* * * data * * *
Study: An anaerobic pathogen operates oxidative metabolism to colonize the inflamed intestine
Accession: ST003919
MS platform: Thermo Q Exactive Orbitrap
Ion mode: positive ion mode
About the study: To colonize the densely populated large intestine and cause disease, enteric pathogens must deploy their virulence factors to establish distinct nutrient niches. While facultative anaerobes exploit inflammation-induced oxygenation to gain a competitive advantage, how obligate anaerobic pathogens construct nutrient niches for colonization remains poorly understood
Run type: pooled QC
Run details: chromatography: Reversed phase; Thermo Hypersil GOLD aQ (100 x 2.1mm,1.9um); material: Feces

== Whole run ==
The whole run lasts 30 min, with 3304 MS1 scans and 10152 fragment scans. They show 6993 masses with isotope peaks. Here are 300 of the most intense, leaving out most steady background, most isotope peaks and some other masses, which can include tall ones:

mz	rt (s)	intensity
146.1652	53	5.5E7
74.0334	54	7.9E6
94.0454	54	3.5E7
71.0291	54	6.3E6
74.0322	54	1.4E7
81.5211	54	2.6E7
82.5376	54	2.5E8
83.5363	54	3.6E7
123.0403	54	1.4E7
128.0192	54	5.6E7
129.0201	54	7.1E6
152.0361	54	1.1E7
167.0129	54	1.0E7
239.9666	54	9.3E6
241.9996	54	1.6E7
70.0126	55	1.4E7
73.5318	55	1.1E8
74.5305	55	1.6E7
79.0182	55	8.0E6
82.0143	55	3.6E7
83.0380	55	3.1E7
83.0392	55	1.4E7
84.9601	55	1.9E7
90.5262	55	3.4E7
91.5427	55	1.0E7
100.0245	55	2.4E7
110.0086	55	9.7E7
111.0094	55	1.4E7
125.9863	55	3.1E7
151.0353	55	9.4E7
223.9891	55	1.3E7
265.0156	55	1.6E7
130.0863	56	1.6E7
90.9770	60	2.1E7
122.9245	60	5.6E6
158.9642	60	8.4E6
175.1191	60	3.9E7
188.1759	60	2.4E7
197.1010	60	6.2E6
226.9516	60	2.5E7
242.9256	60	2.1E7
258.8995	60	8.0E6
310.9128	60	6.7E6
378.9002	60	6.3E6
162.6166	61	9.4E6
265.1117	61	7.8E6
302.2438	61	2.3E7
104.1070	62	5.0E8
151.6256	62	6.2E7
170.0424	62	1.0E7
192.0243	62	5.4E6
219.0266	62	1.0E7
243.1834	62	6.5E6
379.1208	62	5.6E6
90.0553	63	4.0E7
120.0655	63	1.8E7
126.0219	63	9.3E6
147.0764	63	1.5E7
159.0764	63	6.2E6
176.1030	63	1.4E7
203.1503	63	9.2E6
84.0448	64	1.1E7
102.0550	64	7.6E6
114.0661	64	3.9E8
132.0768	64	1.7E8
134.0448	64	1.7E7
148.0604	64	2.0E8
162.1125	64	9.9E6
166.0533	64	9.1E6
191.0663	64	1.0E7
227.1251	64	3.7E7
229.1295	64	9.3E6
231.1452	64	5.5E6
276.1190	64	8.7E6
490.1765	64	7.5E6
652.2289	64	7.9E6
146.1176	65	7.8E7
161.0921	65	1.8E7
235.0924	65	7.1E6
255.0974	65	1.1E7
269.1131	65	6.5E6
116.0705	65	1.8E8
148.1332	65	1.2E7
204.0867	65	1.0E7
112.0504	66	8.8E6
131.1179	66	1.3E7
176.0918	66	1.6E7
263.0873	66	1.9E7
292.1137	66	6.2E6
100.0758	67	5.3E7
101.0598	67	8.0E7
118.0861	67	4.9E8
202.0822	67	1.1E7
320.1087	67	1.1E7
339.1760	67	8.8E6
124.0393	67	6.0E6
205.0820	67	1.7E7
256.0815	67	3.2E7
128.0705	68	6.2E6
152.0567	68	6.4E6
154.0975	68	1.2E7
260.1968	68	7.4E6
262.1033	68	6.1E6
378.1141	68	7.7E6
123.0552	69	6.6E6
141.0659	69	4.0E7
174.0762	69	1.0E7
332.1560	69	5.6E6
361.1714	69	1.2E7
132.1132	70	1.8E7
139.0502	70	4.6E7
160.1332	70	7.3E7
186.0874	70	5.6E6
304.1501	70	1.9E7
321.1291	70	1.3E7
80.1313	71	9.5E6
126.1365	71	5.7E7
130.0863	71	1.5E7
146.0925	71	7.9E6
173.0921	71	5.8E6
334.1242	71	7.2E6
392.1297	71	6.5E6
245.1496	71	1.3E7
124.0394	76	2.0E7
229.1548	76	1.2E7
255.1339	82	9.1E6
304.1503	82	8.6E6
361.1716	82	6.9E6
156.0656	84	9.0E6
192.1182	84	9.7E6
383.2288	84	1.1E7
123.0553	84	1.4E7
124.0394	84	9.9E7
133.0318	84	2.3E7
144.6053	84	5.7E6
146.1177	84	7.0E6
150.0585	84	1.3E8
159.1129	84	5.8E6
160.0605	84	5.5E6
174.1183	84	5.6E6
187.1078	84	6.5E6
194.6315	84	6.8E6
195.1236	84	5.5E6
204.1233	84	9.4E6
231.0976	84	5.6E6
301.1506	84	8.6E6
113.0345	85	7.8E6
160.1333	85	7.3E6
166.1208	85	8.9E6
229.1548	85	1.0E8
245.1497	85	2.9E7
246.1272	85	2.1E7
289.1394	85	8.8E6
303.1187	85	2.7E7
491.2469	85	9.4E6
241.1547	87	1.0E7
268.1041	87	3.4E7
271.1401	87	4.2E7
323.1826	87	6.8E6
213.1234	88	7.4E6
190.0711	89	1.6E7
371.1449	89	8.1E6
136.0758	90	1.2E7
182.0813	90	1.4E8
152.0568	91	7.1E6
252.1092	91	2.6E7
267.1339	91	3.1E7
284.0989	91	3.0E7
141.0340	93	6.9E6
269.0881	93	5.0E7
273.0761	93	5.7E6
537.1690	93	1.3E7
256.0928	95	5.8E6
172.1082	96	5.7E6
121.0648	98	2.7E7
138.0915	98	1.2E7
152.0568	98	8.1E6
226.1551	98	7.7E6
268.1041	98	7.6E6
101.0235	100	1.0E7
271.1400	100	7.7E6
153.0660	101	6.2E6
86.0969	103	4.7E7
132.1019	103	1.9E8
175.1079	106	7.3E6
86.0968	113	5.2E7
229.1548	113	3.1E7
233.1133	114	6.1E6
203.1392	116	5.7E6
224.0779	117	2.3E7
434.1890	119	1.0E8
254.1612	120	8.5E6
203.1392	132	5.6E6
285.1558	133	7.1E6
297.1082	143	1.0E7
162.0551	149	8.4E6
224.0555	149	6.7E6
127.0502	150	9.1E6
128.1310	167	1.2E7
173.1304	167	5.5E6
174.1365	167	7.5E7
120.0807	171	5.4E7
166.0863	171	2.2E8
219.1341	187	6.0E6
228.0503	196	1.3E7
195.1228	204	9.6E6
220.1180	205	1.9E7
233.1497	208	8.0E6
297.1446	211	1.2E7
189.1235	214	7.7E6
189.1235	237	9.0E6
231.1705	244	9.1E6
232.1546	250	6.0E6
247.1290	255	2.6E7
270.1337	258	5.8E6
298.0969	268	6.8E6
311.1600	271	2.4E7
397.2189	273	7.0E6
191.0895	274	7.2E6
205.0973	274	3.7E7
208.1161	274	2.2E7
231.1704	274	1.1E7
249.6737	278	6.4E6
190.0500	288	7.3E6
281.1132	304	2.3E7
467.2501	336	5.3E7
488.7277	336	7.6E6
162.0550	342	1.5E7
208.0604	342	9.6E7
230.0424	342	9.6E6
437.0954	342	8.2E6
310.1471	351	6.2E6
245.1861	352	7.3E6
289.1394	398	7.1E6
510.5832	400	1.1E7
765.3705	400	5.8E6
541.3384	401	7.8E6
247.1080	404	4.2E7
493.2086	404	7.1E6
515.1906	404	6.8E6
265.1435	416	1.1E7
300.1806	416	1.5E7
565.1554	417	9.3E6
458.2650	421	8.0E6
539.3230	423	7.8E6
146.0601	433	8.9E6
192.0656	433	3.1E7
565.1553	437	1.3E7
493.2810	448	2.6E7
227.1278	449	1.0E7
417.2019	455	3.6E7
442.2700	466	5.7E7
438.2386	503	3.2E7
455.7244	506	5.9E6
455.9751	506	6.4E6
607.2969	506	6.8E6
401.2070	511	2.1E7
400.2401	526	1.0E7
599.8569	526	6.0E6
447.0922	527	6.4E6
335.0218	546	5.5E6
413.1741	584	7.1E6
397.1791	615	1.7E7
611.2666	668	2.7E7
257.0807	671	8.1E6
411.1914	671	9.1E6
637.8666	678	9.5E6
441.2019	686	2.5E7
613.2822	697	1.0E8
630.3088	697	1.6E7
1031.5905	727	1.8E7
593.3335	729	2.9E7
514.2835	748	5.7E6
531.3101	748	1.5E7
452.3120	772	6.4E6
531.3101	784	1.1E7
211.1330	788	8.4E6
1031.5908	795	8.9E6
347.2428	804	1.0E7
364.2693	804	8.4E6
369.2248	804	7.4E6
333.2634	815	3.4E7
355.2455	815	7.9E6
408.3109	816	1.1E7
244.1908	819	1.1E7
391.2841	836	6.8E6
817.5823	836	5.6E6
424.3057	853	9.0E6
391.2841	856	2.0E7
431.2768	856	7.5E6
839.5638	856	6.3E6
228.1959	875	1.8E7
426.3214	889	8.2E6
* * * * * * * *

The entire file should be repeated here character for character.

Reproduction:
Study: An anaerobic pathogen operates oxidative metabolism to colonize the inflamed intestine
Accession: ST003919
MS platform: Thermo Q Exactive Orbitrap
Ion mode: positive ion mode
About the study: To colonize the densely populated large intestine and cause disease, enteric pathogens must deploy their virulence factors to establish distinct nutrient niches. While facultative anaerobes exploit inflammation-induced oxygenation to gain a competitive advantage, how obligate anaerobic pathogens construct nutrient niches for colonization remains poorly understood
Run type: pooled QC
Run details: chromatography: Reversed phase; Thermo Hypersil GOLD aQ (100 x 2.1mm,1.9um); material: Feces

== Whole run ==
The whole run lasts 30 min, with 3304 MS1 scans and 10152 fragment scans. They show 6993 masses with isotope peaks. Here are 300 of the most intense, leaving out most steady background, most isotope peaks and some other masses, which can include tall ones:

mz	rt (s)	intensity
146.1652	53	5.5E7
74.0334	54	7.9E6
94.0454	54	3.5E7
71.0291	54	6.3E6
74.0322	54	1.4E7
81.5211	54	2.6E7
82.5376	54	2.5E8
83.5363	54	3.6E7
123.0403	54	1.4E7
128.0192	54	5.6E7
129.0201	54	7.1E6
152.0361	54	1.1E7
167.0129	54	1.0E7
239.9666	54	9.3E6
241.9996	54	1.6E7
70.0126	55	1.4E7
73.5318	55	1.1E8
74.5305	55	1.6E7
79.0182	55	8.0E6
82.0143	55	3.6E7
83.0380	55	3.1E7
83.0392	55	1.4E7
84.9601	55	1.9E7
90.5262	55	3.4E7
91.5427	55	1.0E7
100.0245	55	2.4E7
110.0086	55	9.7E7
111.0094	55	1.4E7
125.9863	55	3.1E7
151.0353	55	9.4E7
223.9891	55	1.3E7
265.0156	55	1.6E7
130.0863	56	1.6E7
90.9770	60	2.1E7
122.9245	60	5.6E6
158.9642	60	8.4E6
175.1191	60	3.9E7
188.1759	60	2.4E7
197.1010	60	6.2E6
226.9516	60	2.5E7
242.9256	60	2.1E7
258.8995	60	8.0E6
310.9128	60	6.7E6
378.9002	60	6.3E6
162.6166	61	9.4E6
265.1117	61	7.8E6
302.2438	61	2.3E7
104.1070	62	5.0E8
151.6256	62	6.2E7
170.0424	62	1.0E7
192.0243	62	5.4E6
219.0266	62	1.0E7
243.1834	62	6.5E6
379.1208	62	5.6E6
90.0553	63	4.0E7
120.0655	63	1.8E7
126.0219	63	9.3E6
147.0764	63	1.5E7
159.0764	63	6.2E6
176.1030	63	1.4E7
203.1503	63	9.2E6
84.0448	64	1.1E7
102.0550	64	7.6E6
114.0661	64	3.9E8
132.0768	64	1.7E8
134.0448	64	1.7E7
148.0604	64	2.0E8
162.1125	64	9.9E6
166.0533	64	9.1E6
191.0663	64	1.0E7
227.1251	64	3.7E7
229.1295	64	9.3E6
231.1452	64	5.5E6
276.1190	64	8.7E6
490.1765	64	7.5E6
652.2289	64	7.9E6
146.1176	65	7.8E7
161.0921	65	1.8E7
235.0924	65	7.1E6
255.0974	65	1.1E7
269.1131	65	6.5E6
116.0705	65	1.8E8
148.1332	65	1.2E7
204.0867	65	1.0E7
112.0504	66	8.8E6
131.1179	66	1.3E7
176.0918	66	1.6E7
263.0873	66	1.9E7
292.1137	66	6.2E6
100.0758	67	5.3E7
101.0598	67	8.0E7
118.0861	67	4.9E8
202.0822	67	1.1E7
320.1087	67	1.1E7
339.1760	67	8.8E6
124.0393	67	6.0E6
205.0820	67	1.7E7
256.0815	67	3.2E7
128.0705	68	6.2E6
152.0567	68	6.4E6
154.0975	68	1.2E7
260.1968	68	7.4E6
262.1033	68	6.1E6
378.1141	68	7.7E6
123.0552	69	6.6E6
141.0659	69	4.0E7
174.0762	69	1.0E7
332.1560	69	5.6E6
361.1714	69	1.2E7
132.1132	70	1.8E7
139.0502	70	4.6E7
160.1332	70	7.3E7
186.0874	70	5.6E6
304.1501	70	1.9E7
321.1291	70	1.3E7
80.1313	71	9.5E6
126.1365	71	5.7E7
130.0863	71	1.5E7
146.0925	71	7.9E6
173.0921	71	5.8E6
334.1242	71	7.2E6
392.1297	71	6.5E6
245.1496	71	1.3E7
124.0394	76	2.0E7
229.1548	76	1.2E7
255.1339	82	9.1E6
304.1503	82	8.6E6
361.1716	82	6.9E6
156.0656	84	9.0E6
192.1182	84	9.7E6
383.2288	84	1.1E7
123.0553	84	1.4E7
124.0394	84	9.9E7
133.0318	84	2.3E7
144.6053	84	5.7E6
146.1177	84	7.0E6
150.0585	84	1.3E8
159.1129	84	5.8E6
160.0605	84	5.5E6
174.1183	84	5.6E6
187.1078	84	6.5E6
194.6315	84	6.8E6
195.1236	84	5.5E6
204.1233	84	9.4E6
231.0976	84	5.6E6
301.1506	84	8.6E6
113.0345	85	7.8E6
160.1333	85	7.3E6
166.1208	85	8.9E6
229.1548	85	1.0E8
245.1497	85	2.9E7
246.1272	85	2.1E7
289.1394	85	8.8E6
303.1187	85	2.7E7
491.2469	85	9.4E6
241.1547	87	1.0E7
268.1041	87	3.4E7
271.1401	87	4.2E7
323.1826	87	6.8E6
213.1234	88	7.4E6
190.0711	89	1.6E7
371.1449	89	8.1E6
136.0758	90	1.2E7
182.0813	90	1.4E8
152.0568	91	7.1E6
252.1092	91	2.6E7
267.1339	91	3.1E7
284.0989	91	3.0E7
141.0340	93	6.9E6
269.0881	93	5.0E7
273.0761	93	5.7E6
537.1690	93	1.3E7
256.0928	95	5.8E6
172.1082	96	5.7E6
121.0648	98	2.7E7
138.0915	98	1.2E7
152.0568	98	8.1E6
226.1551	98	7.7E6
268.1041	98	7.6E6
101.0235	100	1.0E7
271.1400	100	7.7E6
153.0660	101	6.2E6
86.0969	103	4.7E7
132.1019	103	1.9E8
175.1079	106	7.3E6
86.0968	113	5.2E7
229.1548	113	3.1E7
233.1133	114	6.1E6
203.1392	116	5.7E6
224.0779	117	2.3E7
434.1890	119	1.0E8
254.1612	120	8.5E6
203.1392	132	5.6E6
285.1558	133	7.1E6
297.1082	143	1.0E7
162.0551	149	8.4E6
224.0555	149	6.7E6
127.0502	150	9.1E6
128.1310	167	1.2E7
173.1304	167	5.5E6
174.1365	167	7.5E7
120.0807	171	5.4E7
166.0863	171	2.2E8
219.1341	187	6.0E6
228.0503	196	1.3E7
195.1228	204	9.6E6
220.1180	205	1.9E7
233.1497	208	8.0E6
297.1446	211	1.2E7
189.1235	214	7.7E6
189.1235	237	9.0E6
231.1705	244	9.1E6
232.1546	250	6.0E6
247.1290	255	2.6E7
270.1337	258	5.8E6
298.0969	268	6.8E6
311.1600	271	2.4E7
397.2189	273	7.0E6
191.0895	274	7.2E6
205.0973	274	3.7E7
208.1161	274	2.2E7
231.1704	274	1.1E7
249.6737	278	6.4E6
190.0500	288	7.3E6
281.1132	304	2.3E7
467.2501	336	5.3E7
488.7277	336	7.6E6
162.0550	342	1.5E7
208.0604	342	9.6E7
230.0424	342	9.6E6
437.0954	342	8.2E6
310.1471	351	6.2E6
245.1861	352	7.3E6
289.1394	398	7.1E6
510.5832	400	1.1E7
765.3705	400	5.8E6
541.3384	401	7.8E6
247.1080	404	4.2E7
493.2086	404	7.1E6
515.1906	404	6.8E6
265.1435	416	1.1E7
300.1806	416	1.5E7
565.1554	417	9.3E6
458.2650	421	8.0E6
539.3230	423	7.8E6
146.0601	433	8.9E6
192.0656	433	3.1E7
565.1553	437	1.3E7
493.2810	448	2.6E7
227.1278	449	1.0E7
417.2019	455	3.6E7
442.2700	466	5.7E7
438.2386	503	3.2E7
455.7244	506	5.9E6
455.9751	506	6.4E6
607.2969	506	6.8E6
401.2070	511	2.1E7
400.2401	526	1.0E7
599.8569	526	6.0E6
447.0922	527	6.4E6
335.0218	546	5.5E6
413.1741	584	7.1E6
397.1791	615	1.7E7
611.2666	668	2.7E7
257.0807	671	8.1E6
411.1914	671	9.1E6
637.8666	678	9.5E6
441.2019	686	2.5E7
613.2822	697	1.0E8
630.3088	697	1.6E7
1031.5905	727	1.8E7
593.3335	729	2.9E7
514.2835	748	5.7E6
531.3101	748	1.5E7
452.3120	772	6.4E6
531.3101	784	1.1E7
211.1330	788	8.4E6
1031.5908	795	8.9E6
347.2428	804	1.0E7
364.2693	804	8.4E6
369.2248	804	7.4E6
333.2634	815	3.4E7
355.2455	815	7.9E6
408.3109	816	1.1E7
244.1908	819	1.1E7
391.2841	836	6.8E6
817.5823	836	5.6E6
424.3057	853	9.0E6
391.2841	856	2.0E7
431.2768	856	7.5E6
839.5638	856	6.3E6
228.1959	875	1.8E7
426.3214	889	8.2E6